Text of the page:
There was a time we were taught to count change. Do you remember that? If you do, you probably went to school before the 1990s, before computers and automation became standard, before quality assurance and accuracy became the customer’s responsibility.
Last week I was at a drive-thru. You know, that fast-food operation celebrated as both the ultimate convenience for families and the perfect invention for the lazy. It was raining outside, so I chose to consider my decision a convenience and not a reflection on my character and stamina.
The cashier took my payment then quickly handed me the order. It was all very efficient, the standard procedure in most drive-thrus across the country. All that remained was retrieving my change and I would be on my way. Bing. Bang… Are you kidding me?
I can’t stand when a cashier places the receipt in my palm then piles the bills and coins precariously on top. My arm is positioned at an uncomfortable angle and as I carefully pull it back through the opening of the car window. I desperately try to balance the change as it slips and slides on the paper. Some of the coins inevitably fall to the ground, forever lost to me unless I open the car door and—with as much grace as possible—fumble to reach the coins that have rolled beneath the car or to the curb at the front tire. I tear my stockings and soil the front of my blouse as it brushes the rim of the car while the patrons on line behind me honk and angrily gesticulate because I’ve violated the first rule of the drive-thru: make it fast.
Sometimes my reflexes save the day and I clench my fist just in time, trapping the coins in a wad. For a brief moment, I consider dropping the ball into my purse, offering a new money organizing option beyond wallets and pockets, but good sense and perhaps a hint of OCD rejects such a thought. I open my palm and unravel the ball of paper and bills to confirm the change provided is correct. I can almost hear the grumbling voices in the car behind me. Impatience is a virtue that makes the drive-thru thrive.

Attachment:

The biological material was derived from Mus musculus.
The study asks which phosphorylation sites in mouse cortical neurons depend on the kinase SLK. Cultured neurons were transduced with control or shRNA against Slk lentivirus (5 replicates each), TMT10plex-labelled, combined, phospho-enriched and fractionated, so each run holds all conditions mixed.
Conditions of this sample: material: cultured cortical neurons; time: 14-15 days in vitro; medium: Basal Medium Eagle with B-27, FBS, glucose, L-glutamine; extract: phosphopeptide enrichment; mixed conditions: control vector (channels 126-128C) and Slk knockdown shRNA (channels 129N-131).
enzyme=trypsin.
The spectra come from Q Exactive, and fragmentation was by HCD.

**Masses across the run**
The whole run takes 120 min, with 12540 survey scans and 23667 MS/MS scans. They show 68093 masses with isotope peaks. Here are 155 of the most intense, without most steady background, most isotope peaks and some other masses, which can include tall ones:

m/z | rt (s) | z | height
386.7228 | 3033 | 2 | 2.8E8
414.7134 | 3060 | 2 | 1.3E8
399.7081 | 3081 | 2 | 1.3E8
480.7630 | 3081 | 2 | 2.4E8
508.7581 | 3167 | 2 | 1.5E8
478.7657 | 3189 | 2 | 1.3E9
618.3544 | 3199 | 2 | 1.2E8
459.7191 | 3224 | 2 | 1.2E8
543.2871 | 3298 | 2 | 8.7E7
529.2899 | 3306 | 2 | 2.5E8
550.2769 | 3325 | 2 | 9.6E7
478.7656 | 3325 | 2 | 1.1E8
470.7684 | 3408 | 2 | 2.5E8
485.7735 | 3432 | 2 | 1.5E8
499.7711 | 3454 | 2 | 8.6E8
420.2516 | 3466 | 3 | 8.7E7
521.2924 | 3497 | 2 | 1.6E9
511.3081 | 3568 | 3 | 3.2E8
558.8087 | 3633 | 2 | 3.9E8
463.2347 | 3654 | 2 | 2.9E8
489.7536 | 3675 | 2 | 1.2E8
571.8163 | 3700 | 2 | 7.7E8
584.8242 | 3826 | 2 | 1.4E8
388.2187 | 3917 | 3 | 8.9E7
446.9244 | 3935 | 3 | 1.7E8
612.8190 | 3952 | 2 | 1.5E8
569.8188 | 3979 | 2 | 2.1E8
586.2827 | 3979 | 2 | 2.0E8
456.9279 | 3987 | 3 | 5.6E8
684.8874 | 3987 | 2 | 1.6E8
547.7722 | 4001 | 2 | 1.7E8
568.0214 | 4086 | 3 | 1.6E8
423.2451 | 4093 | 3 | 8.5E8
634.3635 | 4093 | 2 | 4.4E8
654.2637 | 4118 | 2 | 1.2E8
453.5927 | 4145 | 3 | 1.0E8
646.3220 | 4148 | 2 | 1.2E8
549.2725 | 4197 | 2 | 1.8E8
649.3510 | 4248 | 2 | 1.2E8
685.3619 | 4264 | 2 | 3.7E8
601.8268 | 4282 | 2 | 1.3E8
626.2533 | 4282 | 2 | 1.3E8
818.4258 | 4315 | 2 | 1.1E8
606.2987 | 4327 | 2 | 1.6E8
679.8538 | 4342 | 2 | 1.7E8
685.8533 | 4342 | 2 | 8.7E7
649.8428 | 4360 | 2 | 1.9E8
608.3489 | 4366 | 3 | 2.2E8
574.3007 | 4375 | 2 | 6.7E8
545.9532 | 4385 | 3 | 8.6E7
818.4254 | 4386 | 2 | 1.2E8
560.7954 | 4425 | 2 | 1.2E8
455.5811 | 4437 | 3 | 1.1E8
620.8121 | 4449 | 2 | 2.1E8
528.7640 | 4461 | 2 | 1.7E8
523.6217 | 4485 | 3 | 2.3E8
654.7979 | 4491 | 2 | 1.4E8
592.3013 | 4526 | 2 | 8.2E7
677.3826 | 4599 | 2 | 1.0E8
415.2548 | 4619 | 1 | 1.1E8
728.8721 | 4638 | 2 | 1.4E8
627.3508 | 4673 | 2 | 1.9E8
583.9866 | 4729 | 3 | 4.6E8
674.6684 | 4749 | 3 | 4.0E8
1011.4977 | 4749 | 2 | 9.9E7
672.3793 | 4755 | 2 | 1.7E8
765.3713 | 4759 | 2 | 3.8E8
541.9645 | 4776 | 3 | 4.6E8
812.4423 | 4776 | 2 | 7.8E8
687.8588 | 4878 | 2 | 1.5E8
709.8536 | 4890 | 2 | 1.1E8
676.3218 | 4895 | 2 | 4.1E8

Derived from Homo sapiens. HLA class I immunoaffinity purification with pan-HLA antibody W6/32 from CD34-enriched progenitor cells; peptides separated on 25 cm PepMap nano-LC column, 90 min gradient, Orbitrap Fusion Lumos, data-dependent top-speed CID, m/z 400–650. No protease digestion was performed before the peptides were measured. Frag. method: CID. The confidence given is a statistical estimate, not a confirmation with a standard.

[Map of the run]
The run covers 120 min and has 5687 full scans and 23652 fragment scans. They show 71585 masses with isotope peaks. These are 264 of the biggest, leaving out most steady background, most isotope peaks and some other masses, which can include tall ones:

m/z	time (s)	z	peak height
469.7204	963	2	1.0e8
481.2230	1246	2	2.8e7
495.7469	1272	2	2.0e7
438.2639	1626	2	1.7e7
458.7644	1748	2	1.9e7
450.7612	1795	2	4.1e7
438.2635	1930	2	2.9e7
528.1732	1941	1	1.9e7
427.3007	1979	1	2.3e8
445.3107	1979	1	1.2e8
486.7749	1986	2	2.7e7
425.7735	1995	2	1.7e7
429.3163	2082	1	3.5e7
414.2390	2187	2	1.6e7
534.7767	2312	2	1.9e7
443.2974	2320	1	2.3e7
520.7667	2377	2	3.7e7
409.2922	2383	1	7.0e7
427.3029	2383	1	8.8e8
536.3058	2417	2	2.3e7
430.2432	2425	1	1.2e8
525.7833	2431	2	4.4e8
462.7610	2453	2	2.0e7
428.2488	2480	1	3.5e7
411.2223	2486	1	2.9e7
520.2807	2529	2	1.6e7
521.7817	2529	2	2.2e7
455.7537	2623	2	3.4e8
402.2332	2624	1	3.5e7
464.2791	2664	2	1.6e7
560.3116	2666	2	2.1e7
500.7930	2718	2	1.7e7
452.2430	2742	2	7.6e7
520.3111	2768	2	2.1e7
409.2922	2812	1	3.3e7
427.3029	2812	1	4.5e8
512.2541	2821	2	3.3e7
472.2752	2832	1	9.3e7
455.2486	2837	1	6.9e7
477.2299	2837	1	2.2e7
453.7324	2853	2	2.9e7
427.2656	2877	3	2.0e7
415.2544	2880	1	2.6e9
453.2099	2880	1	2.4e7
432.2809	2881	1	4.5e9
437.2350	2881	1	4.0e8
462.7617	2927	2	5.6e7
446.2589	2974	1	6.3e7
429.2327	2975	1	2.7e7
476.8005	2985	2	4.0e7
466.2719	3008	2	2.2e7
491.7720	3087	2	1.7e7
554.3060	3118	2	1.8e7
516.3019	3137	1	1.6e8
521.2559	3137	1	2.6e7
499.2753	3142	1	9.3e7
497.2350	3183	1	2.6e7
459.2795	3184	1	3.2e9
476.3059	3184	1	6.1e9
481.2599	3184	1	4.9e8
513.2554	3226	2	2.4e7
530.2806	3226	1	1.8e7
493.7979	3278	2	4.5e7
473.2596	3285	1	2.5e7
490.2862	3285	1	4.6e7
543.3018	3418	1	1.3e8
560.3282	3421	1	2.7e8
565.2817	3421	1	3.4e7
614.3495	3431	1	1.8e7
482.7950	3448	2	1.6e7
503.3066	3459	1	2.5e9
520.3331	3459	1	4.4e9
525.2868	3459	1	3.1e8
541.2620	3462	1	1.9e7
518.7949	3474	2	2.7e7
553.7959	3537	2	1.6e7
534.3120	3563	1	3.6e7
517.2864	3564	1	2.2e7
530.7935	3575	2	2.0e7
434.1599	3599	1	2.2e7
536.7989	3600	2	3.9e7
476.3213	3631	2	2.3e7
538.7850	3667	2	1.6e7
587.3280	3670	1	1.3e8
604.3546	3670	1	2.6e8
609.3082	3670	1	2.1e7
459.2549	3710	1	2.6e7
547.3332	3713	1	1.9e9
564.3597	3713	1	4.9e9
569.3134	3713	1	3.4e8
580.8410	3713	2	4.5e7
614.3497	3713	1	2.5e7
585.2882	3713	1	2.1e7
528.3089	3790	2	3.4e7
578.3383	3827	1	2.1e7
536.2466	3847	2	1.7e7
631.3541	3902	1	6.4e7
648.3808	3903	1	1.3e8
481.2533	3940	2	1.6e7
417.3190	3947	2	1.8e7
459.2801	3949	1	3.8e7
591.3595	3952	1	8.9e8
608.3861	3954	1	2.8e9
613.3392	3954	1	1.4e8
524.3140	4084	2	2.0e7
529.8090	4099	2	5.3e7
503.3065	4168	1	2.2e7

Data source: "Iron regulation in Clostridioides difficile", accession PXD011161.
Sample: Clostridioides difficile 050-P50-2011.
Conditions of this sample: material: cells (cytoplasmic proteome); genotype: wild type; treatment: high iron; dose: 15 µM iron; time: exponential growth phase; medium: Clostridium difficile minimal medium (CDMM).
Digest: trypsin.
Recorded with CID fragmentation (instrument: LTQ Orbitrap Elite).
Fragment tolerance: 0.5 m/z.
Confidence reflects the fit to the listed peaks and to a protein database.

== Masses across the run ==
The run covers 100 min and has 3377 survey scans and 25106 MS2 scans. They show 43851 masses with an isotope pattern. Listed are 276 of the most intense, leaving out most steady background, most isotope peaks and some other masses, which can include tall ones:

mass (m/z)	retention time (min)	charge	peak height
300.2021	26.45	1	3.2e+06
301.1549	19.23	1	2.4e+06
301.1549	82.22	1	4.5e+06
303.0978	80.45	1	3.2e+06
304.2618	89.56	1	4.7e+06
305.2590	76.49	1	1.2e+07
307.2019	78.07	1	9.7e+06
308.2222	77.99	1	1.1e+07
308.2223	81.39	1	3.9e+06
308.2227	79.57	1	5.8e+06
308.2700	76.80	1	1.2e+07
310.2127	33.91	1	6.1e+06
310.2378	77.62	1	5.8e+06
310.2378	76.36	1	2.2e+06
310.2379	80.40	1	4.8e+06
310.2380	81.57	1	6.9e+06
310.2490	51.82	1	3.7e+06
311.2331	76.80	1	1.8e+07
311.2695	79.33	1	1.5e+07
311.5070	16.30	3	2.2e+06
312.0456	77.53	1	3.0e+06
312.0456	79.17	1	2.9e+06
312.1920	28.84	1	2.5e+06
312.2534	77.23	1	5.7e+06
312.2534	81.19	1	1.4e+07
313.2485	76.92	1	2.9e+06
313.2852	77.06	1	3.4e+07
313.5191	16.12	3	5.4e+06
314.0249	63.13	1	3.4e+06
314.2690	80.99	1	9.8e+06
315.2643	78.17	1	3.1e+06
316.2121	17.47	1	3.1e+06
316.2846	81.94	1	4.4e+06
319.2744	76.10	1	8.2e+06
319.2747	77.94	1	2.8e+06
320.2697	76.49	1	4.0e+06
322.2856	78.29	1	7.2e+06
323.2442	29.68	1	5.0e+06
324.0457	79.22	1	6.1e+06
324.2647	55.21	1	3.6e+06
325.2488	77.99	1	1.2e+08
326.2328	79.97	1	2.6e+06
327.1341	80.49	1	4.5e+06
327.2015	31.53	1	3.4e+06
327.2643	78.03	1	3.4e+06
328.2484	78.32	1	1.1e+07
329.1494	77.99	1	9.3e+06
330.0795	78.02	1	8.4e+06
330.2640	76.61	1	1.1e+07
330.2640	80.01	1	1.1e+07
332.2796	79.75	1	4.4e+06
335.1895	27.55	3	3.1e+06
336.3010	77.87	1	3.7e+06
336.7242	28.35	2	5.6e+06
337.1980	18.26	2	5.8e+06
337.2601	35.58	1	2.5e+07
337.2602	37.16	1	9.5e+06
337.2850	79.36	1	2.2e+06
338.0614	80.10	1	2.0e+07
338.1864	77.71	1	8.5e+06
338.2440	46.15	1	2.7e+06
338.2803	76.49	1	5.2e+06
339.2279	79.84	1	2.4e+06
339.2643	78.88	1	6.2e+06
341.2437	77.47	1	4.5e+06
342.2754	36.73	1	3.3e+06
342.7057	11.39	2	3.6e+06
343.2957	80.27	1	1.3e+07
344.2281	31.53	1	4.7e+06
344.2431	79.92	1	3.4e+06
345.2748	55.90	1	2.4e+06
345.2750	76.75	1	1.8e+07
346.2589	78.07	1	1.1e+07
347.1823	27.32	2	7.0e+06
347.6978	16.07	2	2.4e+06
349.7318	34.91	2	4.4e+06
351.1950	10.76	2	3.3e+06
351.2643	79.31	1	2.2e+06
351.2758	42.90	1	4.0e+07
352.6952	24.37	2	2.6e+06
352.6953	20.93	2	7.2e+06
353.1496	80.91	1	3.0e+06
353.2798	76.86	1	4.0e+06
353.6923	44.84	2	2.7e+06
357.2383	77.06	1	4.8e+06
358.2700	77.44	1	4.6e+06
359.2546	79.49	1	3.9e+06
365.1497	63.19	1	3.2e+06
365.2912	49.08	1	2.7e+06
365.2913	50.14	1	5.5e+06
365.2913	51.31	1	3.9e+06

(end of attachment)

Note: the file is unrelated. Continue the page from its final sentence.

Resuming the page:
I realize it’s not imperative for cashiers to know how to count change back to me when I make a purchase. After all, the register clearly displays the amount, which—of course—is always right. The computer doesn’t depend on user input at all so how could human error come in to play? And there could never be a glitch in the processing system, right? Besides, the logistics of such a process is more an act of kindness than a necessity.
Today, feeling optimistic (or a bit masochistic, depending on perspective), I went through the same drive-thru. This time I had exact change: $2.37. The cashier frowned as she looked at what I’d handed her, then turned to me in frustration. “I said two dollars and thirty-seven cents.”
“Yes,” I agreed. I had placed the change in her hand first, followed by a bill. A superior move as no coin was lost in the pass and no paper was crumbled in the process. And, since I wouldn’t be performing acrobats out the car door, I was feeling quite agreeable. “That’s what I gave you.”
“You only gave me a dollar.”
“No,” I said, as the car behind me crept a little closer. “I gave you a dollar bill, a gold dollar coin, a quarter, a dime and two pennies. That’s $2.37.”
She stared blankly at the money in her hand. The customer behind me honked.
Okay, so it’s too much to ask for money to be counted at all.
—Follow G. Anne Bassett on Twitter: @TheSouthernNut